April 23, 1791
James Buchanan is born near Mercerburg, Pennsylvania. He served as the 15th president of the United States and was the only life-long “bachelor” to serve in that office.
Historian James W. Loewen has done extensive research into Buchanan’s personal life, and he’s convinced Buchanan was gay. Loewen is the author of the acclaimed book “Lies Across America,” which examines how historical sites inaccurately portray figures and events in America’s past. “I’m sure that Buchanan was gay,” Loewen said. “There is clear evidence that he was gay. And since I haven’t seen any evidence that he was heterosexual, I don’t believe he was bisexual.”
According to Loewen, Buchanan shared a residence with William Rufus King, a Democratic senator from Alabama, for several years in Washington, D.C. – King was called “Miss Fancy” by his detractors, making the soon to be President “Mr Fancy.”
Buchanan was “fairly open” about his relationship with King, causing some colleagues to view the men as a couple. For example, Aaron Brown, a prominent Democrat, writing to Mrs. James K. Polk, referred to King as Buchanan’s “better half,” “his wife”.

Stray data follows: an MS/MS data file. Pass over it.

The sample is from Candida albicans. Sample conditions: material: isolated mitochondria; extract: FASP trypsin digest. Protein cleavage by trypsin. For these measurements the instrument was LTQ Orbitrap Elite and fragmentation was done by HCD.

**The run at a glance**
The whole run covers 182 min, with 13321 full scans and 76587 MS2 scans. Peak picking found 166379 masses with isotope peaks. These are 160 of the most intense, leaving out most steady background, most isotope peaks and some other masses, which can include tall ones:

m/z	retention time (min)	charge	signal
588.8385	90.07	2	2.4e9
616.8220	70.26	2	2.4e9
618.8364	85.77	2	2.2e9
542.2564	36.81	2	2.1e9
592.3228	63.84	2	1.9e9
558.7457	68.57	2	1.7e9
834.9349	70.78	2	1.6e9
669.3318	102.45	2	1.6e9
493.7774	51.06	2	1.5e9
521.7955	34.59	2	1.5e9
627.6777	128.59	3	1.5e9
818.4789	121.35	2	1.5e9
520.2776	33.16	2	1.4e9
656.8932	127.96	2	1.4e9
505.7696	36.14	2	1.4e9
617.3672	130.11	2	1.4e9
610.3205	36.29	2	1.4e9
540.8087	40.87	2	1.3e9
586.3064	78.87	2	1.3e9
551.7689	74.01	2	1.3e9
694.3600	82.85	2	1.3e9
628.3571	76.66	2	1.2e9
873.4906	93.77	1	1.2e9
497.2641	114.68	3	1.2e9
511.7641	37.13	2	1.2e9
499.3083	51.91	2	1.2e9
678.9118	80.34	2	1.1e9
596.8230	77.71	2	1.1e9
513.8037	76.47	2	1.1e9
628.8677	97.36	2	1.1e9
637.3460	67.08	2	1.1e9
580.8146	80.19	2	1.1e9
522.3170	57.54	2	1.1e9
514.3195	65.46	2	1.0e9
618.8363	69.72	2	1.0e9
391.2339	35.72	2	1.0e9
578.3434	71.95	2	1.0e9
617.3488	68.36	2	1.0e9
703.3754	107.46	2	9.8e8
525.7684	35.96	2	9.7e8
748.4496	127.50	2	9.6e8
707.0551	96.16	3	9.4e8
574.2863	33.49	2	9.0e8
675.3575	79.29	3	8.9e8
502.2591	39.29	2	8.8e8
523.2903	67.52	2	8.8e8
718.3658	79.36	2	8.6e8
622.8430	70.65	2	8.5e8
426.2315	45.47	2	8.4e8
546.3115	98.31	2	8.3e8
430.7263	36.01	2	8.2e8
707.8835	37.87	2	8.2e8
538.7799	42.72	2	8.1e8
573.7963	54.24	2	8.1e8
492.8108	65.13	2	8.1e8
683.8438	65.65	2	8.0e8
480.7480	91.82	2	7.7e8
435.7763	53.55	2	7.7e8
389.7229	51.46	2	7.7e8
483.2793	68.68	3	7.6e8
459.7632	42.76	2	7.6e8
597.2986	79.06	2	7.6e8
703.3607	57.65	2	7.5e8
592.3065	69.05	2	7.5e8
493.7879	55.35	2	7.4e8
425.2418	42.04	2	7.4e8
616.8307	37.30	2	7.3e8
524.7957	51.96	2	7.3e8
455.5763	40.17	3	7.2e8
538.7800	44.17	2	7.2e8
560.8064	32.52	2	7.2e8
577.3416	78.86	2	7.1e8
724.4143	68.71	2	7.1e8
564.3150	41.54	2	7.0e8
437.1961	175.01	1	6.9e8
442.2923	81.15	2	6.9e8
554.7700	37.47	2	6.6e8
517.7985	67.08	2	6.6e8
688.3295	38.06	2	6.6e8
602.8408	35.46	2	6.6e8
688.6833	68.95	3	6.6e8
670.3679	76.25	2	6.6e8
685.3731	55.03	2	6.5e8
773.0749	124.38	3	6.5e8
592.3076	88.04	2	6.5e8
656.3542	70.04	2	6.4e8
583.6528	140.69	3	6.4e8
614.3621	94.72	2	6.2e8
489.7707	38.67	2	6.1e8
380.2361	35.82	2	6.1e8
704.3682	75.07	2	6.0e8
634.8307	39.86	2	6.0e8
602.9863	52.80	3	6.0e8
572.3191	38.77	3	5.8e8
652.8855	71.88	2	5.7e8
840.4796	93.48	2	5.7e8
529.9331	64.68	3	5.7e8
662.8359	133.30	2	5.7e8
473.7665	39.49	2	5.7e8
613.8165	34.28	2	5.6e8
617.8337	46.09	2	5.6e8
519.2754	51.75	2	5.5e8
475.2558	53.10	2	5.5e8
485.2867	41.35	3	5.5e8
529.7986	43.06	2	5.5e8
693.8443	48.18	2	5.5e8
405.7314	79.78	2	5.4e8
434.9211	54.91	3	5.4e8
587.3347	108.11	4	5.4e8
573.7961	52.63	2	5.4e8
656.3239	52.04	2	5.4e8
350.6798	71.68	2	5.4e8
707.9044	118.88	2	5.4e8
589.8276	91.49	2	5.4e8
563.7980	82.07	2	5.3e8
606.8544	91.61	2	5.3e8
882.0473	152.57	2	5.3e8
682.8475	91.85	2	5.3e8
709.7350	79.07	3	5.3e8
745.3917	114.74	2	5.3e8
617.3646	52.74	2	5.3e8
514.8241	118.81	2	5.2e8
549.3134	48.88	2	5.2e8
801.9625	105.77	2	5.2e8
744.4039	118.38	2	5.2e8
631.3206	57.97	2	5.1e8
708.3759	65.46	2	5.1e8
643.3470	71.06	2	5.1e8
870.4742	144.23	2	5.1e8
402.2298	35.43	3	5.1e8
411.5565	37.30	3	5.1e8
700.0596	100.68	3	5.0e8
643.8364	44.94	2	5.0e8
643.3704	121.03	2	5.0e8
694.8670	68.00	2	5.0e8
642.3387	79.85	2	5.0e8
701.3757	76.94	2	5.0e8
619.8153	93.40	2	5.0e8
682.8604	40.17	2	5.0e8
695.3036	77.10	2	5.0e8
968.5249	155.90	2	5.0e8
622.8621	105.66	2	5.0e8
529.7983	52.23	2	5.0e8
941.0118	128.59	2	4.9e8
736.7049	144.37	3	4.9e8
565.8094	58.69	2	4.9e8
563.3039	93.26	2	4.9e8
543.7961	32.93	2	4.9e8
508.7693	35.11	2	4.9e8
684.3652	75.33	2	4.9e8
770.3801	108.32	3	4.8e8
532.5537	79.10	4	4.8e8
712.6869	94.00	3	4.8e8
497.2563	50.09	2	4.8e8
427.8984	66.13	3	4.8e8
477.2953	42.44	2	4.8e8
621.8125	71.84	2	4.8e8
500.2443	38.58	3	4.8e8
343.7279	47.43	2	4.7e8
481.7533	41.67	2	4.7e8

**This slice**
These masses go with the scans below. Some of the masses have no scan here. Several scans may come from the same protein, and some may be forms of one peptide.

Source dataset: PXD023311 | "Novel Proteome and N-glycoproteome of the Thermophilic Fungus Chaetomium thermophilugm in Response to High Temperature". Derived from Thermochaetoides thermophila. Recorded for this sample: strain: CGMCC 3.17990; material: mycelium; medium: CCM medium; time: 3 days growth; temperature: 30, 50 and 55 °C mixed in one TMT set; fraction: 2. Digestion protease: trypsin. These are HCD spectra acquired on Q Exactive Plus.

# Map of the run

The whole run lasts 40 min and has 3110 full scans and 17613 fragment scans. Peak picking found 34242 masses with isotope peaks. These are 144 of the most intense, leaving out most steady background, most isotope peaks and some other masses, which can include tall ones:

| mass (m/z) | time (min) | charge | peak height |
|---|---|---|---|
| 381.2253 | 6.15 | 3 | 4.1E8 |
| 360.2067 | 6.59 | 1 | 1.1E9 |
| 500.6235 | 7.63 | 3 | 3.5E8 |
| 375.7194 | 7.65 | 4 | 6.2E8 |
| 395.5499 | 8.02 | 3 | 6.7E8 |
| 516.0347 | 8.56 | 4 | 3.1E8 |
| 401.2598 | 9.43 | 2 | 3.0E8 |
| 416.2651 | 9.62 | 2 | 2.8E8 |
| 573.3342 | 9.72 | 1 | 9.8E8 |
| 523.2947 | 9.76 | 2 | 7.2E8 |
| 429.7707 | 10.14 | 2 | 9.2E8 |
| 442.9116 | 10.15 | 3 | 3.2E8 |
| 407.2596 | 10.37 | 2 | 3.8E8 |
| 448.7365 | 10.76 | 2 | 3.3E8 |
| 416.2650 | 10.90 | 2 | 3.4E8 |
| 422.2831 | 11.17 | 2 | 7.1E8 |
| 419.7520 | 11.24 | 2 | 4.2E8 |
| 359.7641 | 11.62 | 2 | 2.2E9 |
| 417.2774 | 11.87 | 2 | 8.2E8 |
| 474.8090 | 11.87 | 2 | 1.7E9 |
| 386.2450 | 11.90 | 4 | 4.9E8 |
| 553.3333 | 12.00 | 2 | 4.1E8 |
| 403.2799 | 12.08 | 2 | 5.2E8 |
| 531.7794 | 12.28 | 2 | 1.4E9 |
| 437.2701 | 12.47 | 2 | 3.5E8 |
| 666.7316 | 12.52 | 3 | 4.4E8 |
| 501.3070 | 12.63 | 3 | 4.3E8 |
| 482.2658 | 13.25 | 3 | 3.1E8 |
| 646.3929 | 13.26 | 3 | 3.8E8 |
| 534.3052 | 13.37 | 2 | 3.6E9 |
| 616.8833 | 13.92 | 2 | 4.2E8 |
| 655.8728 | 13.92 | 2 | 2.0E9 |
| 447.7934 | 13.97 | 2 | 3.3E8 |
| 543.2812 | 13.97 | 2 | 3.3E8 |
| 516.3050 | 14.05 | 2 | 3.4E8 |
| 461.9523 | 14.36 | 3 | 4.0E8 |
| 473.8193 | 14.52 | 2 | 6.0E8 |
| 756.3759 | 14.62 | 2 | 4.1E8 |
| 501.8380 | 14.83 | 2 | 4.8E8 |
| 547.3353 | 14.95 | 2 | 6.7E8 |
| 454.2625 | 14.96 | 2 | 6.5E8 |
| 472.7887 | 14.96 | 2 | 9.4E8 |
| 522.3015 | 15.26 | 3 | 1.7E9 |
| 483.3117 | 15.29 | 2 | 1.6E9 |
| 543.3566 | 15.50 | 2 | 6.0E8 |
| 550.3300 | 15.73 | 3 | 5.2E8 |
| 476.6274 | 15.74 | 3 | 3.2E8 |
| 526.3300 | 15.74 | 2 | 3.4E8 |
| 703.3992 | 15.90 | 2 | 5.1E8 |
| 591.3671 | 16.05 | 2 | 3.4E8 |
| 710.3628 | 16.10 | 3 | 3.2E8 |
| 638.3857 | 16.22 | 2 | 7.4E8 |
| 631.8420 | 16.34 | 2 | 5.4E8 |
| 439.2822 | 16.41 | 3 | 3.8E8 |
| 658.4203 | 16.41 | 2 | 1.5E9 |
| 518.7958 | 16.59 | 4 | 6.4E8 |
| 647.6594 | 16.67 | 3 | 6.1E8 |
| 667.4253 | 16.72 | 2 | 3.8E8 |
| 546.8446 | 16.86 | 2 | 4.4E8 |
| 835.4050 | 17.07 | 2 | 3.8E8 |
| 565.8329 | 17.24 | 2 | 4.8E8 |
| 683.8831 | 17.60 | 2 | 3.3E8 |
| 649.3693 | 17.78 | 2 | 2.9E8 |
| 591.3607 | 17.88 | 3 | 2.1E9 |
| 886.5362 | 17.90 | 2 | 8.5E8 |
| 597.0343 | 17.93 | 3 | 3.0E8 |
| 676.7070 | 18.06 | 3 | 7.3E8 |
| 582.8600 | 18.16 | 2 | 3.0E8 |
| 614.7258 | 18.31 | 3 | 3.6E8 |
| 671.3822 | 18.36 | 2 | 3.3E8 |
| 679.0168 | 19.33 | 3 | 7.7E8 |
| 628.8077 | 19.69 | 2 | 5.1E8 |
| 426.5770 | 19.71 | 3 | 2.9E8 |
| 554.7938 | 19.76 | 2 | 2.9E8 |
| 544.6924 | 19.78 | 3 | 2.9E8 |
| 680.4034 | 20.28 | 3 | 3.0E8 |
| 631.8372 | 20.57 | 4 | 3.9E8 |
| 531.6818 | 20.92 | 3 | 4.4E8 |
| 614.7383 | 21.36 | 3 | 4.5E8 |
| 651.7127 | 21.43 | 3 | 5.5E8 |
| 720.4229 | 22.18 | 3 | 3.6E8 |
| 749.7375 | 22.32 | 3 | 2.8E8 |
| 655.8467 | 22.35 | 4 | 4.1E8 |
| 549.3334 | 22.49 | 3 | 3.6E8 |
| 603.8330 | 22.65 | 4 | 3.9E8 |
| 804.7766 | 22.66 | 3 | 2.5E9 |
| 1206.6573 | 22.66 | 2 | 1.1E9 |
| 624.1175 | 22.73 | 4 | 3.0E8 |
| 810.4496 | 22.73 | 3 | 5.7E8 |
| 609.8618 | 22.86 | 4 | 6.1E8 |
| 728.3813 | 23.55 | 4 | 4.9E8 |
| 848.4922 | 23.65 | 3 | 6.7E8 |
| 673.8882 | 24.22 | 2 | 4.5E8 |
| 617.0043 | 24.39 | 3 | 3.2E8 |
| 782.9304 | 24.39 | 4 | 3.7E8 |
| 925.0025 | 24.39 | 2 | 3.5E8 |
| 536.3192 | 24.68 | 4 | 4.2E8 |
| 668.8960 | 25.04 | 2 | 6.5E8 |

In 1844, when King was appointed minister to France, he wrote Buchanan, “I am selfish enough to hope you will not be able to procure an associate who will cause you to feel no regret at our separation.”
In one letter to a confidante dated May 13, 1844, Buchanan wrote about his life after King moved to Paris to become the American ambassador to France:
“I am now ‘solitary and alone,’ having no companion in the house with me. I have gone a wooing to several gentlemen, but have not succeeded with any one of them. I feel that it is not good for man to be alone; and should not be astonished to find myself married to some old maid who can nurse me when I am sick, provide good dinners for me when I am well, and not expect from me any very ardent or romantic affection.”
Their relationship — though interrupted due to foreign-service obligations — ended only with King’s death in 1853.
Patrick Clarke, the director of Wheatland, Mansion in Lancaster, Pa., where Buchanan spent his later years. said that the staff at Wheatland now takes a neutral stance on Buchanan’s sexual or affectional preference.
“There’s no solid proof that Buchanan was heterosexual, nor is there solid proof that he was homosexual,” Clarke said. “If we ever come up with a smoking gun that proves it one way or the other, I would definitely encourage our staff to share it with the public.”